Mar 20, 2017 08:52 AM EDT
Renault shares plummet more than five percent on Thursday after the company refused to acknowledge reports that it cheated on emissions tests for decades. The automaker calls the media reports unbalanced and denied any wrongdoing on their part.
A French media reported that the country's fraud watchdog believes that Renault distorted the results of an anti-pollution test over a period of 25 years. Investigators say that CEO Carlos Ghosn should be held responsible. Investors sent shares down by 10 percent since the reports were first published. Renault, on the other hand, denied the claims saying it did not cheat on the emissions tests.
"Renault vehicles are not equipped with cheating software affecting anti-pollution systems," the automaker said in a press release statement.
French prosecutors opened an investigation, last January, into allegations of emissions cheating but have not announced any findings. The group also refused to comment on the current investigation since it doesn't have access to the case yet.
But Renault vows to comply with the regulations and reserves its explanations before the Judges in charge of investigating the case. It reminds that none of its services has breached European or national regulations related to vehicle emissions. The automaker fully intends to cooperate with the Judges in the context of the investigation.
Meanwhile, the Renault-Nissan Alliance is the world's fourth-biggest automaker in terms of sales. The company says it had delivered 9.96 million vehicles in 2016, equivalent to one in nine cars sold worldwide. The allegations surrounding Renault follows Volkswagen's emission scandal in 2015, in which the latter admitted to fitting more than 11 million diesel vehicles worldwide with a software that could cheat nitrogen oxide emissions tests.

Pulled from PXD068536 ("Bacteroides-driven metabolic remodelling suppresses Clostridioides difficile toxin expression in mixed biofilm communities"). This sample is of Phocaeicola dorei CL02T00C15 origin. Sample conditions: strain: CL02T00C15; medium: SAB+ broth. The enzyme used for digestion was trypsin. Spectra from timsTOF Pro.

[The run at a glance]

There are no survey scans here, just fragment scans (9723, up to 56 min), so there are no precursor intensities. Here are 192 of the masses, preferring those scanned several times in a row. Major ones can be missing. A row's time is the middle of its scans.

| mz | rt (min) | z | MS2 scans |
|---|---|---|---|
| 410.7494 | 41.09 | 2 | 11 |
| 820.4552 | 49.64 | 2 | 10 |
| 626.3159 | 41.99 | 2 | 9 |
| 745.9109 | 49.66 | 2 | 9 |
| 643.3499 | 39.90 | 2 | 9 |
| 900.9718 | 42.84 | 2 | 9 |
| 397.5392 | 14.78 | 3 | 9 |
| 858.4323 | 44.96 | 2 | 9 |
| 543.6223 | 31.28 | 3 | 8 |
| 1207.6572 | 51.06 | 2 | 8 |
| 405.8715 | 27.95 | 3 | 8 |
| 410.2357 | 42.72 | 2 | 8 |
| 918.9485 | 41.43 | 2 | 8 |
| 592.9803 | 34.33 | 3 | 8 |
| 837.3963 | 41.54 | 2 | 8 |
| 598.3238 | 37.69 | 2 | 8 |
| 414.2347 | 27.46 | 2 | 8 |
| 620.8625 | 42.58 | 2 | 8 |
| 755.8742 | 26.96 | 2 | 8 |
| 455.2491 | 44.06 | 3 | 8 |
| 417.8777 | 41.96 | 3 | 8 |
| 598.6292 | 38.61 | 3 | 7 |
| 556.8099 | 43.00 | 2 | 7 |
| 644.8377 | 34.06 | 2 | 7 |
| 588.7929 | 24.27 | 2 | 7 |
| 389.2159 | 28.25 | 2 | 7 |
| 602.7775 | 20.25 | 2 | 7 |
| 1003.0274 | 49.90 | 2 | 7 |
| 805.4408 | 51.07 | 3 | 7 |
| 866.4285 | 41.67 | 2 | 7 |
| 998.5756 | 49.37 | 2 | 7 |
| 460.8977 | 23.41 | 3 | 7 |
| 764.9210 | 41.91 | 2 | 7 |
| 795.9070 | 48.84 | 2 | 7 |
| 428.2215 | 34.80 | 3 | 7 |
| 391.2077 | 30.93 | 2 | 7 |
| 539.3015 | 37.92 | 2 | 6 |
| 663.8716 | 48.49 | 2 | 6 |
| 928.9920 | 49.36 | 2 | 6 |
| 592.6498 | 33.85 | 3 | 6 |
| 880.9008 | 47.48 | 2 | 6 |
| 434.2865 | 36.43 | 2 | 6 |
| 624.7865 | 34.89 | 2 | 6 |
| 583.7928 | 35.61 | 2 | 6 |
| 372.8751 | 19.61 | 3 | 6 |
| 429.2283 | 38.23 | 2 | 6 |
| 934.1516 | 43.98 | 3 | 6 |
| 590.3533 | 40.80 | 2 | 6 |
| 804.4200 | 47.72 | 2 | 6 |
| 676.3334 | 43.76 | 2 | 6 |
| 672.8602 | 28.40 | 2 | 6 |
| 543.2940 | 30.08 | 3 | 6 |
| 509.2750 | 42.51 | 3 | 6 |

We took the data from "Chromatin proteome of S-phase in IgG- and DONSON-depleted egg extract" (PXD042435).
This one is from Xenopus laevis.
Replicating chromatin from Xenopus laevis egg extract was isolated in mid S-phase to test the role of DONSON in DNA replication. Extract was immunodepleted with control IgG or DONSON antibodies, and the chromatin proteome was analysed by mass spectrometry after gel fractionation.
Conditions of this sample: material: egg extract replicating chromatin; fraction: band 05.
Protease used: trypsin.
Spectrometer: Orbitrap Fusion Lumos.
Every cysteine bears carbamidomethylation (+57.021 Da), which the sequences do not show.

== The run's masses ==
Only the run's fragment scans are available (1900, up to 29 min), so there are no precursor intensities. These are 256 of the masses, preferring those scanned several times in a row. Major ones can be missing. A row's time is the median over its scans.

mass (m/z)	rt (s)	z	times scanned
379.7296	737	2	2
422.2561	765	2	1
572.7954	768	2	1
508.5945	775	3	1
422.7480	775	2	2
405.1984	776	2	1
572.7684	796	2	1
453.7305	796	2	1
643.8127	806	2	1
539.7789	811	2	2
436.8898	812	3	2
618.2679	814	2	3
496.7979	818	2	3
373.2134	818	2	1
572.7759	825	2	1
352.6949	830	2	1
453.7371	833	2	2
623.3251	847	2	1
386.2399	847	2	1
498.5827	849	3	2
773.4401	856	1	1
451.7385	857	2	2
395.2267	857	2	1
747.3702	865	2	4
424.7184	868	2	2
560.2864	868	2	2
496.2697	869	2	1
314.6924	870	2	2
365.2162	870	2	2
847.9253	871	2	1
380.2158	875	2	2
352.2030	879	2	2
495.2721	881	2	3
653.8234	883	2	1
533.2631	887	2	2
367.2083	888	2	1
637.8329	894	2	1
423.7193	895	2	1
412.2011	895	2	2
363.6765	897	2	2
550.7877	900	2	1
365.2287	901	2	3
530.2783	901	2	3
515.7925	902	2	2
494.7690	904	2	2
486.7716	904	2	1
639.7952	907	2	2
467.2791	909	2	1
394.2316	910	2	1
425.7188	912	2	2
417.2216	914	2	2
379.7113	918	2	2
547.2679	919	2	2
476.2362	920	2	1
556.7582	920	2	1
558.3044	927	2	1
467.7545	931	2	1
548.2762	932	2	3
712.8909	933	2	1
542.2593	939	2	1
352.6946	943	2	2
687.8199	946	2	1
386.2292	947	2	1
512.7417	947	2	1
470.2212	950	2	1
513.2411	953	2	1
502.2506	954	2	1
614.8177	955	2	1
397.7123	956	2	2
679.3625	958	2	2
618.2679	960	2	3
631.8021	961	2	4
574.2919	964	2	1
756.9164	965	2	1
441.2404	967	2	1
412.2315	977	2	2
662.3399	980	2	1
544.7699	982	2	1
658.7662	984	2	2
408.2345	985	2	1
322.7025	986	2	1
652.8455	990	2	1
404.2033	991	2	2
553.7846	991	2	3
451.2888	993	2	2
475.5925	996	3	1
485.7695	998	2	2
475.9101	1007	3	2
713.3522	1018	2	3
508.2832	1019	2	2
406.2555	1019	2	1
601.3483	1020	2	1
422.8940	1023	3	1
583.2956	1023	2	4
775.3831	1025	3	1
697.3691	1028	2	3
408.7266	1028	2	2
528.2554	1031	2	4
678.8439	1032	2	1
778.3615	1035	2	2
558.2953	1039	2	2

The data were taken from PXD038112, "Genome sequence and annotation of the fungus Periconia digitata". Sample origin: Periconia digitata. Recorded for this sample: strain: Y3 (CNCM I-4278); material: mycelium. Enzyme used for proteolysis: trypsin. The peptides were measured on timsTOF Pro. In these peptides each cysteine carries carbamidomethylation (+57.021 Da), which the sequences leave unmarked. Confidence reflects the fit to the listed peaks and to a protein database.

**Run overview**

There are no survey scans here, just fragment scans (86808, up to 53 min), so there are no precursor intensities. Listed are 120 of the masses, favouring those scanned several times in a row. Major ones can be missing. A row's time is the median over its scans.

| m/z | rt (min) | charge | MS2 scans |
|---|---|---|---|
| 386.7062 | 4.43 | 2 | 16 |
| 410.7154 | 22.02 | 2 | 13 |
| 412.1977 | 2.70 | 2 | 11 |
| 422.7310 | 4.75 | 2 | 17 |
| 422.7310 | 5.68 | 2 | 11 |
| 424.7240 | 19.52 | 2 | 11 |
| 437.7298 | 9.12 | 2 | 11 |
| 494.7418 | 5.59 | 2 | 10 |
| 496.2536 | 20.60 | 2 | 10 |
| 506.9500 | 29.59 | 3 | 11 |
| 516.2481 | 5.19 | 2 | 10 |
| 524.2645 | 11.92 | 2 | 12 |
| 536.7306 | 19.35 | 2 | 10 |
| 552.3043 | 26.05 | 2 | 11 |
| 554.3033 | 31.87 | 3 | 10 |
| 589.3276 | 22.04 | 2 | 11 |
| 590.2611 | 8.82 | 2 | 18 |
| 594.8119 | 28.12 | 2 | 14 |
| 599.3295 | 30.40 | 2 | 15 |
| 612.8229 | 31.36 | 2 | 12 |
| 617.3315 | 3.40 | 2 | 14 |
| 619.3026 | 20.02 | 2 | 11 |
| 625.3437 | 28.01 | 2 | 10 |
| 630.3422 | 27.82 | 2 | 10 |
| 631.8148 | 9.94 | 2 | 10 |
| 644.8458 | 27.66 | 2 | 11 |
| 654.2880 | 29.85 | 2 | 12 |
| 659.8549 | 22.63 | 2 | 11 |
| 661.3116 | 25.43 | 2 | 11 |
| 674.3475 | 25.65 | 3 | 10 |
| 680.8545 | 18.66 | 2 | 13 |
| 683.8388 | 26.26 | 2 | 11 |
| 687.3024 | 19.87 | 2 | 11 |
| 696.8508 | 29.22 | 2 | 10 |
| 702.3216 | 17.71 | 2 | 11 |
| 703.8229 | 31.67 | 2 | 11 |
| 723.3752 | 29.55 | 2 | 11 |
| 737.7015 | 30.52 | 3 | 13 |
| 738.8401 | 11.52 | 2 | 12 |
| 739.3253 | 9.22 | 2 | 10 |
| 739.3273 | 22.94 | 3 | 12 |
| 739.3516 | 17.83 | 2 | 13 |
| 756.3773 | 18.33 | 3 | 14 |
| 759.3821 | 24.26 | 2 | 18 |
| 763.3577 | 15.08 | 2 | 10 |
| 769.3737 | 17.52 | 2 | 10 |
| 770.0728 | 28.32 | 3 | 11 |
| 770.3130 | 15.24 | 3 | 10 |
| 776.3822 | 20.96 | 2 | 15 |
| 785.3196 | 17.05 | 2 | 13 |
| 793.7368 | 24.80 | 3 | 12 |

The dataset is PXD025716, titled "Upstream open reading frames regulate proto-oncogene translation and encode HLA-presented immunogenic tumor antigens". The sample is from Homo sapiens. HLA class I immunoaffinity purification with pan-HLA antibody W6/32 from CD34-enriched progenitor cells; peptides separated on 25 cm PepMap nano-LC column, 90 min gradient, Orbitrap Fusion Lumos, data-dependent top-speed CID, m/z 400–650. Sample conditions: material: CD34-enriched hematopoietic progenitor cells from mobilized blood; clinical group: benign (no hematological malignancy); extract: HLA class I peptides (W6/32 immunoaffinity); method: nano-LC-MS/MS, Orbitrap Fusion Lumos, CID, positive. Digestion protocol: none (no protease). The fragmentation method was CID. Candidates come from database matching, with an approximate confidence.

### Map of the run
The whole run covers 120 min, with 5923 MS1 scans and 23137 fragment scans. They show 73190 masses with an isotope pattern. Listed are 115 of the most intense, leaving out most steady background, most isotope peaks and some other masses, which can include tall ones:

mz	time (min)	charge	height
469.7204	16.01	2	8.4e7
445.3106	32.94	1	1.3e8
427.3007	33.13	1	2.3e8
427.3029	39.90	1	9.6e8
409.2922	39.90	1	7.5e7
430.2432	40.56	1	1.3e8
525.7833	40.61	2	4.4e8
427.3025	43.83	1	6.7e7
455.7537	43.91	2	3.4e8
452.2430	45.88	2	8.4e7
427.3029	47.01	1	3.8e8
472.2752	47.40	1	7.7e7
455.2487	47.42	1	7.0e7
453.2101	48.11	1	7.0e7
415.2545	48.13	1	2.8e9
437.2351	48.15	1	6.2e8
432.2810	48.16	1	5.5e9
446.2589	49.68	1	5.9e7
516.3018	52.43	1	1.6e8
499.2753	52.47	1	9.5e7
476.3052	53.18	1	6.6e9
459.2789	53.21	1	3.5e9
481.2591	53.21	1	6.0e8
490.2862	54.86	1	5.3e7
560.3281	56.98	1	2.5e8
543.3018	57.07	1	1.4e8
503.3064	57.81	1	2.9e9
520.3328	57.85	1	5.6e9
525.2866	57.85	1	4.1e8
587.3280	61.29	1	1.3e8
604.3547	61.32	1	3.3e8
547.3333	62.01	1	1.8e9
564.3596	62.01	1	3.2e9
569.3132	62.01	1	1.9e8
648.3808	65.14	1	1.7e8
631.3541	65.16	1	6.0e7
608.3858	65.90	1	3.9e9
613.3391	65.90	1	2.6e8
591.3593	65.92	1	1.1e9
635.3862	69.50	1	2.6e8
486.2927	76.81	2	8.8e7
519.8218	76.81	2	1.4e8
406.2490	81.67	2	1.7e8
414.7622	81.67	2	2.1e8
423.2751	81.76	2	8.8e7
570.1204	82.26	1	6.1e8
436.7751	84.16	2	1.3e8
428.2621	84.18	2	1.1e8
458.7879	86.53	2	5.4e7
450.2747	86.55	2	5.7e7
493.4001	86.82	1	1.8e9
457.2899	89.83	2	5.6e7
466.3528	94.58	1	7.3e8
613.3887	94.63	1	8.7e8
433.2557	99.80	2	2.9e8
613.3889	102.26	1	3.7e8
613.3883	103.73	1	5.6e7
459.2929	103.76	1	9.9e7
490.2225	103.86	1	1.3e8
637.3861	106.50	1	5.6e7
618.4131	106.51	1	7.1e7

The German carmaker agreed to pay billions of dollars in federal fines and has pleaded guilty to criminal charges in the US. But Volkswagen has been unable to shake the scandal with German prosecutors raiding the company's headquarters last week as part of an ongoing investigation.
People who travel for business two weeks or more a month report more symptoms of anxiety and depression and are more likely to smoke, be sedentary and report trouble sleeping than those who travel one to six nights a month, according to a latest study conducted by researchers at Columbia University's Mailman School of Public Health and City University of New York.
President Trump said Friday he is declaring a national emergency on the southern border, tapping into executive powers in a bid to divert billions toward construction of a wall even as he plans to sign a funding package that includes just $1.4 billion for border security.
Amazon's decision to abandon plans to build a new campus in Long Island City, Queens, has drawn cheers from several politicians, community organizers and other locals opposed to the expansion.
One of the hottest topics at the World Economic Forum in Davos, Switzerland has been Alexandria Ocasio-Cortez's proposed 70% marginal tax rate on all income above $10 million.
In recent decades, Europe has experienced a downward trend in the annual number of deaths. Not only was this trend not arrested by the economic recession that started in 2008, in fact, the rate of decline increased during the recession years.
Discovering that your new designer handbag or gold watch is a fake is costly and annoying, and counterfeit medical devices or drugs could have even more serious consequences. But seemingly as soon as manufacturers develop a new method to ensure product authenticity, counterfeiters find a way to outsmart it. Now, researchers have created an "unclonable" tag that can never be replicated, even by the manufacturer. They report their results in ACS Applied Materials & Interfaces.
The traditional model for setting auto insurance premiums has been to base rates on the motorist's driving history, age, gender and even marital status (in some states). Thanks to new technological options, insurance companies, and motorists have started to work together to give the insurance companies access to better data on an individual driver's risk level, and give the same driver a sense of greater control over how much he or she will pay in insurance premiums.
Consumer brands have long used old-fashioned focus groups, interviews and surveys to best gauge consumer wants, desires and needs as part of processes that range from product development, to marketing and sales. As machine learning and artificial intelligence (AI) have emerged, there is an increasing interest in the ability to harness these solutions to save time and money, and to yield more reliable consumer insights.